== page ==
Q: “Do you have any extensive musical training?”
Paul: “None of us can read or write music.”
Ringo: “We’re all self-taught.” ...
Q: “Which of you do you consider the best singer, or the best musician?”
Ringo: “Well, I think John’s the best.”
John: “No, I think you.”
Ringo: “No, John.”
George: “We don’t consider it.”
Ringo, to laughter: “No, I don’t think any of us are very good.”
A reporter from Variety noted at the news conference that she couldn’t even find out who the other bands on the tour were. The Beatles ticked them off: the Exciters, Clarence “Frogman” Henry; Bill Black’s Combo and Jackie DeShannon (who had released “Needles and Pins”). The Righteous Brothers had started with the tour but got sick of trying to play through teeny-boppers screaming “We want the Beatles.”
“We clapped politely for Jackie DeShannon and the other warm-up groups, “ recalls Grandview’s Immele. “Then it happened. They bounced onto the stage!! I couldn’t believe my eyes!!! There they were!! Paul gave his now signature Hullo, Kansas City and they launched into a song. The place erupted.”
David Whitaker was one of the Rockhurst College students given free tickets to sit in the front row of the stadium’s upper level to keep anyone from falling or jumping.
“When the Beatles came on stage, all hell broke loose, “ he recalls. “Being devious college students, we tried our best to get some of the girls to jump so we could save them, but no one took our bait.”
The crowd members were admonished to stay in their seats or risk cancellation of the concert, but that was before the Beatles came on, according to The Times. The only rush forward noted by the paper was when the boys were whisked away in a black limo and several hundred girls surged forward to cry goodbye.
The large photo in the next morning’s Times captured girls and boys excitedly waving their arms on the field, under a headline that continued the sense of a natural disaster averted: Police Hold Tide of Beatlemania.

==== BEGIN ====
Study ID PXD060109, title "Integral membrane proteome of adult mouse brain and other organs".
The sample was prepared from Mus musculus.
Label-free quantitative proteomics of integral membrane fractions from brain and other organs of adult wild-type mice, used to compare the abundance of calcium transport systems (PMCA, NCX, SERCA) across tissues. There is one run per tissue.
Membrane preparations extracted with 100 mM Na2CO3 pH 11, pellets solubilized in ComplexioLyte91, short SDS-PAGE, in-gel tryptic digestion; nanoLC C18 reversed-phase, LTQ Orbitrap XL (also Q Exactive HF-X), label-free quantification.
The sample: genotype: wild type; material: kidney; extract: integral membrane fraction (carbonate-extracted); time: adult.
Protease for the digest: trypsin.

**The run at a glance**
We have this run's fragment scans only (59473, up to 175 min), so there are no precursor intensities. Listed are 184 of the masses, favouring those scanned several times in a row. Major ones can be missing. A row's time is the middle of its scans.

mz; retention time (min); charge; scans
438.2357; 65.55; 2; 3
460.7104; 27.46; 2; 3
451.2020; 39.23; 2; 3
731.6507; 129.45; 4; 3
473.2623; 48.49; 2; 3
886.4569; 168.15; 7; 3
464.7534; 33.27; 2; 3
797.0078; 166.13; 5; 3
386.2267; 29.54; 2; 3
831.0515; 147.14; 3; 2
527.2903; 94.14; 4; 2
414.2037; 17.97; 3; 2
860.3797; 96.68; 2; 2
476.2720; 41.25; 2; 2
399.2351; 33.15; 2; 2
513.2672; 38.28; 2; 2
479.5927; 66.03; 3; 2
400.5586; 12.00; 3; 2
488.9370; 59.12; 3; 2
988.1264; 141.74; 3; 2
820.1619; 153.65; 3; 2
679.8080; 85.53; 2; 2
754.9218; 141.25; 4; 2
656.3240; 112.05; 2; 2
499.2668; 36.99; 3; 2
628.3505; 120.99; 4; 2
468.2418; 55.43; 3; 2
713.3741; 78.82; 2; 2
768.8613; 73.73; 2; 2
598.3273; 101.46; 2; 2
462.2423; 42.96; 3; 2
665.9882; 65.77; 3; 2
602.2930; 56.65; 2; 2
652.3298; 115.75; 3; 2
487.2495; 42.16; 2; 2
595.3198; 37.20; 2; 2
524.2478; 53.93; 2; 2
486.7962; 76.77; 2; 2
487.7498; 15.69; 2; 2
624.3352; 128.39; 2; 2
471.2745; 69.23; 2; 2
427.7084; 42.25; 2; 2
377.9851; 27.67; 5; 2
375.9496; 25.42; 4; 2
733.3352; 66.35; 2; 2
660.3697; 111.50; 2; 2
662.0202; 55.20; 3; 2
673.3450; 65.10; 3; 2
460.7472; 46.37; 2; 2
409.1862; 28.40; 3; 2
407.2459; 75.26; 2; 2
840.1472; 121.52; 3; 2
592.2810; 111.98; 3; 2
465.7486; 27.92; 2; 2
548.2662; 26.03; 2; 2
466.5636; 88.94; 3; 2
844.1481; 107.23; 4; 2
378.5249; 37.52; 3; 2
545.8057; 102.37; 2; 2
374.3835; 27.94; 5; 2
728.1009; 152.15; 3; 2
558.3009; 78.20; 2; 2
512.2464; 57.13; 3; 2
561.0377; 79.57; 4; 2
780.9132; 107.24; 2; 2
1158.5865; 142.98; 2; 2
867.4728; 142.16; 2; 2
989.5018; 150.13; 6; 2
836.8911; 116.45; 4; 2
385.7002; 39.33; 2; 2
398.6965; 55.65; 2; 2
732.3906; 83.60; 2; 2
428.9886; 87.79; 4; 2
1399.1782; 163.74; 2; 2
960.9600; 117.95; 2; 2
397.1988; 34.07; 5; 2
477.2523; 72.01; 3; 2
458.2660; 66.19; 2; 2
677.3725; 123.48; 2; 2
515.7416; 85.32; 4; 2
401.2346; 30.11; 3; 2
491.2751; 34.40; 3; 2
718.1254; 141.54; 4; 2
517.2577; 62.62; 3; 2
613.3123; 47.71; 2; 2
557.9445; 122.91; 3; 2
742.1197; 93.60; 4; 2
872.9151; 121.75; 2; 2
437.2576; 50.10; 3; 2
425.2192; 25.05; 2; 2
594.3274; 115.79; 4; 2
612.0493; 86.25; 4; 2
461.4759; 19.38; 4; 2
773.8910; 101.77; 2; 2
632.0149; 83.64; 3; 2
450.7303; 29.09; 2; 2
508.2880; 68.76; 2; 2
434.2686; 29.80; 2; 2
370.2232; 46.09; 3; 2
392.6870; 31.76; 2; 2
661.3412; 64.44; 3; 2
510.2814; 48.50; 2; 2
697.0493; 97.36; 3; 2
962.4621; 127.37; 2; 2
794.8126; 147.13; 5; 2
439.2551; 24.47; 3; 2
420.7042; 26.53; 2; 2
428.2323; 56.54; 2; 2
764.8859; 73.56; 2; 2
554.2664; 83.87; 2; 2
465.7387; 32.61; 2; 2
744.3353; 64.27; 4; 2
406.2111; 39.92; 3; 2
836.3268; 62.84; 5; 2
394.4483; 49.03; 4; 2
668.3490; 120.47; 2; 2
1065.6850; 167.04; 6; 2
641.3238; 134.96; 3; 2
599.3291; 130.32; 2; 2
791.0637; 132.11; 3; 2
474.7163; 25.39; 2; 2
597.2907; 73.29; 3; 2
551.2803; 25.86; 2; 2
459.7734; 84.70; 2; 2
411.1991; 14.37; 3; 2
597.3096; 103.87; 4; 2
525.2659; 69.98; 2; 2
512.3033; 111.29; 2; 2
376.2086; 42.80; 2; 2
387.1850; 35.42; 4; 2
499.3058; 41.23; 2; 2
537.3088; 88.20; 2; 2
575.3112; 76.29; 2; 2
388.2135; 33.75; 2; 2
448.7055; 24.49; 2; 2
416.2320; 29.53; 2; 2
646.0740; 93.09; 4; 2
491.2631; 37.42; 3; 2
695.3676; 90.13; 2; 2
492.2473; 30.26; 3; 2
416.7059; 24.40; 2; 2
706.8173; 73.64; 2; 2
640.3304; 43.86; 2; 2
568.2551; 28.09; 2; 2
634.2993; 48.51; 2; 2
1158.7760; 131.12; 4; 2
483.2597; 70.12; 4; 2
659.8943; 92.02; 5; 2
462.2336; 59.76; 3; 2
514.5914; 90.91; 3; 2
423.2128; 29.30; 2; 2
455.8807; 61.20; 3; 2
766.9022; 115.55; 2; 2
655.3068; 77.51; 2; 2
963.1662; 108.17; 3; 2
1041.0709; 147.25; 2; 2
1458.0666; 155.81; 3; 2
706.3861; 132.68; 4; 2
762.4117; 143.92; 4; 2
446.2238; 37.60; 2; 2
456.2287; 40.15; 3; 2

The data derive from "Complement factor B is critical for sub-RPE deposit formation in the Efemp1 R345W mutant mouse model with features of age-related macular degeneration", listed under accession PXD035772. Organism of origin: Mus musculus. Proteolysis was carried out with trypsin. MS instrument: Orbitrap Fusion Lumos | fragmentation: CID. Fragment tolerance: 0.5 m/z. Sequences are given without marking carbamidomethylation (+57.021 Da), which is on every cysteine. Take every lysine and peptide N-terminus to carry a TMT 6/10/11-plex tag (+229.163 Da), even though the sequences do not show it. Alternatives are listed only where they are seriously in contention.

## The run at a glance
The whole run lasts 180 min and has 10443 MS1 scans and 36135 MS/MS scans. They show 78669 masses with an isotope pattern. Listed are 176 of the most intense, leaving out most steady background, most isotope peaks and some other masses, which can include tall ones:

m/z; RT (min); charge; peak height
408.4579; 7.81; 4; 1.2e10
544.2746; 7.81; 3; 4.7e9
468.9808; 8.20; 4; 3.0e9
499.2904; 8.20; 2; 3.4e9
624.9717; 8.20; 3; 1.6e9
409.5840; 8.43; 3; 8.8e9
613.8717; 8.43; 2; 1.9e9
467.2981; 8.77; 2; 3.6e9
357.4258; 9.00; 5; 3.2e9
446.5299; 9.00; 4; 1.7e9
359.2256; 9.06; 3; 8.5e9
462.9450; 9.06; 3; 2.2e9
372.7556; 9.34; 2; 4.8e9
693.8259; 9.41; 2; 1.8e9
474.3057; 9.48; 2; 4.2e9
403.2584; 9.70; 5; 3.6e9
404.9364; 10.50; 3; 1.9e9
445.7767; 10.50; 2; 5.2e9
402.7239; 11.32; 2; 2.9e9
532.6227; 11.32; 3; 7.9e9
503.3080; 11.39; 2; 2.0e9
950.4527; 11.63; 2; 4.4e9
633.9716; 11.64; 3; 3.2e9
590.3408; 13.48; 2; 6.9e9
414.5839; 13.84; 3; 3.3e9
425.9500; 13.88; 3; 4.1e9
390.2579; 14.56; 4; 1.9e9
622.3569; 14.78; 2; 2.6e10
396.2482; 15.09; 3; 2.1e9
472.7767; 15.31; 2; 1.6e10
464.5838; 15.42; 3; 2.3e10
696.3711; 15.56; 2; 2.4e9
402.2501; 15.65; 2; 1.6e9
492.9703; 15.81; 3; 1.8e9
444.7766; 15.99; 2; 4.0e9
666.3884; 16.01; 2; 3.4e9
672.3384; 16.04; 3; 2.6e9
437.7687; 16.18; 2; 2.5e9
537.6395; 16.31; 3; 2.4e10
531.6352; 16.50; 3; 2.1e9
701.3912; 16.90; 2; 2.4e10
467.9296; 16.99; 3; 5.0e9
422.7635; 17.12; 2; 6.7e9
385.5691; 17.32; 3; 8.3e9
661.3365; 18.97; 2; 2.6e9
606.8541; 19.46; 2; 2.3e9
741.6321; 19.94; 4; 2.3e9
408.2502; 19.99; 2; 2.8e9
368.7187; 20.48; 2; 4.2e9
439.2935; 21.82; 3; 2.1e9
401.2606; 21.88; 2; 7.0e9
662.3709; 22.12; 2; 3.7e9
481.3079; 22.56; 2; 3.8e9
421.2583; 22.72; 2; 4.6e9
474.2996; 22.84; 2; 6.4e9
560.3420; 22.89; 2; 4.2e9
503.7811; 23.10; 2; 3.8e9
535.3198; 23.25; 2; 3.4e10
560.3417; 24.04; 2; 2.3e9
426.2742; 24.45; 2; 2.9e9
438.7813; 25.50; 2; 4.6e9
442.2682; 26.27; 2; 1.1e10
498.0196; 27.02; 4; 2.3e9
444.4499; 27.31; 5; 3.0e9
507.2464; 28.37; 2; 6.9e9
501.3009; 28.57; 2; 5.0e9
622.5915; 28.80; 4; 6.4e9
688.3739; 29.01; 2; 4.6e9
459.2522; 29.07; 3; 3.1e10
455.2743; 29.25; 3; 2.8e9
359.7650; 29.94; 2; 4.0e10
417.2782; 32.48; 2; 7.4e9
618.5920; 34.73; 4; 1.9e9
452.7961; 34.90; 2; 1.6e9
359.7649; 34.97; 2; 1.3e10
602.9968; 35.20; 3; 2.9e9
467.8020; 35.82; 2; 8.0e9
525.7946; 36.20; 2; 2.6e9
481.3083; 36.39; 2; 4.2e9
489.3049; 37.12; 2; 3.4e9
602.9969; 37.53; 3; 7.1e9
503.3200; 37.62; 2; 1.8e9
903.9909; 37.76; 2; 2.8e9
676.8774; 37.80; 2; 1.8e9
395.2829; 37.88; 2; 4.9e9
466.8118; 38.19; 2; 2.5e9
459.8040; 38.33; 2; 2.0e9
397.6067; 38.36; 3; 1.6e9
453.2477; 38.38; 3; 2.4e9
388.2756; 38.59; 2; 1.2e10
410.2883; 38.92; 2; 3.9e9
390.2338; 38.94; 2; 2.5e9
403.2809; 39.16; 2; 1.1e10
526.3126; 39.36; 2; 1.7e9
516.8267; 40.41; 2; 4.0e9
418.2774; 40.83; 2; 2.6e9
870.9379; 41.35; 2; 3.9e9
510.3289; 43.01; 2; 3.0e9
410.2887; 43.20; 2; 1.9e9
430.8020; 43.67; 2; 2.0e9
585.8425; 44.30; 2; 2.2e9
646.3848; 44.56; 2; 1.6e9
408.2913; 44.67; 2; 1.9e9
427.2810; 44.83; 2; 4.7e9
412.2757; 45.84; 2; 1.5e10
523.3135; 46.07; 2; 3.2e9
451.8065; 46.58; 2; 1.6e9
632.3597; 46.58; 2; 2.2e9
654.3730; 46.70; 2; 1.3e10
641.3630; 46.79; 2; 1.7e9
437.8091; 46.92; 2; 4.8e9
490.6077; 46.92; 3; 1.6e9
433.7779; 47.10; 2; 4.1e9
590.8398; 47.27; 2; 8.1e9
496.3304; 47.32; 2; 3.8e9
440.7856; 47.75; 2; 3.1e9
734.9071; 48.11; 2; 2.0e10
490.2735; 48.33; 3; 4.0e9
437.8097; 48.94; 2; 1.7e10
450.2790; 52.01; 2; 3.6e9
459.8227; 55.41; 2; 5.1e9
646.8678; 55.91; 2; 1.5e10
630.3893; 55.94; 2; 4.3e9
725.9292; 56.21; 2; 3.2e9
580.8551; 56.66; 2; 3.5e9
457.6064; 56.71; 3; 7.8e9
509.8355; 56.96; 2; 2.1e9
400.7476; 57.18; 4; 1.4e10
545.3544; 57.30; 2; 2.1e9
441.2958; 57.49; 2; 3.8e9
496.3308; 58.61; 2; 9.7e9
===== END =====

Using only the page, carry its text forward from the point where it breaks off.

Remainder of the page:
The story said the boys ripped immediately into “Twist and Shout.” Others say the opening number was added as a concession to Finley: The Beatles’ version of “Kansas City/Hey-Hey-Hey.” It was included the next month when they cut their next album, “Beatles for Sale.”
The newspaper’s arts editor, Richard L. Brown, had a great time and saw much to praise in the music when he could hear it. He couldn’t make out what that first song was - “The fuzzy-pink-sweatered miss in front of me was much too distraught to answer my plea for help.”
He listed the rest: “You Can’t Do That”; “All My Loving”; “She Loves You, Yeah, Yeah! Yeah!”; “Things We Said Today”; “Roll Over Beethoven”; “Can’t Buy Me Love”; “If I Fell”; “I Wanna Hold Your Hand”; “Boys”; “A Hard Day’s Night” and “Long Tall Sally.”
Colbert remembers McCartney twirling around one of the stage poles. “I was standing on my chair screaming and crying. For their encore, they played ‘Going to Kansas City,‘ the first time I had heard them play it and knew it was just for us.”
The show lasted 31 minutes.
Q: “How many of your records have been sold?”
John: “We were told 83 or 85.”
John and Paul: “Yeah.”
John, to laughter: “It’s amazing, isn’t it.”
Q: “What do you do with all the money that you make?”
George: “I’m going to change all mine into cents, fill up a room and dive in it.”
Finley was probably the only Beatles concert promoter to lose money; even with the Beatles playing on second base, he couldn’t fill those 41,000 seats. He would say he grossed $135,000, lost $40,000, not counting the $25,000 check to the hospital.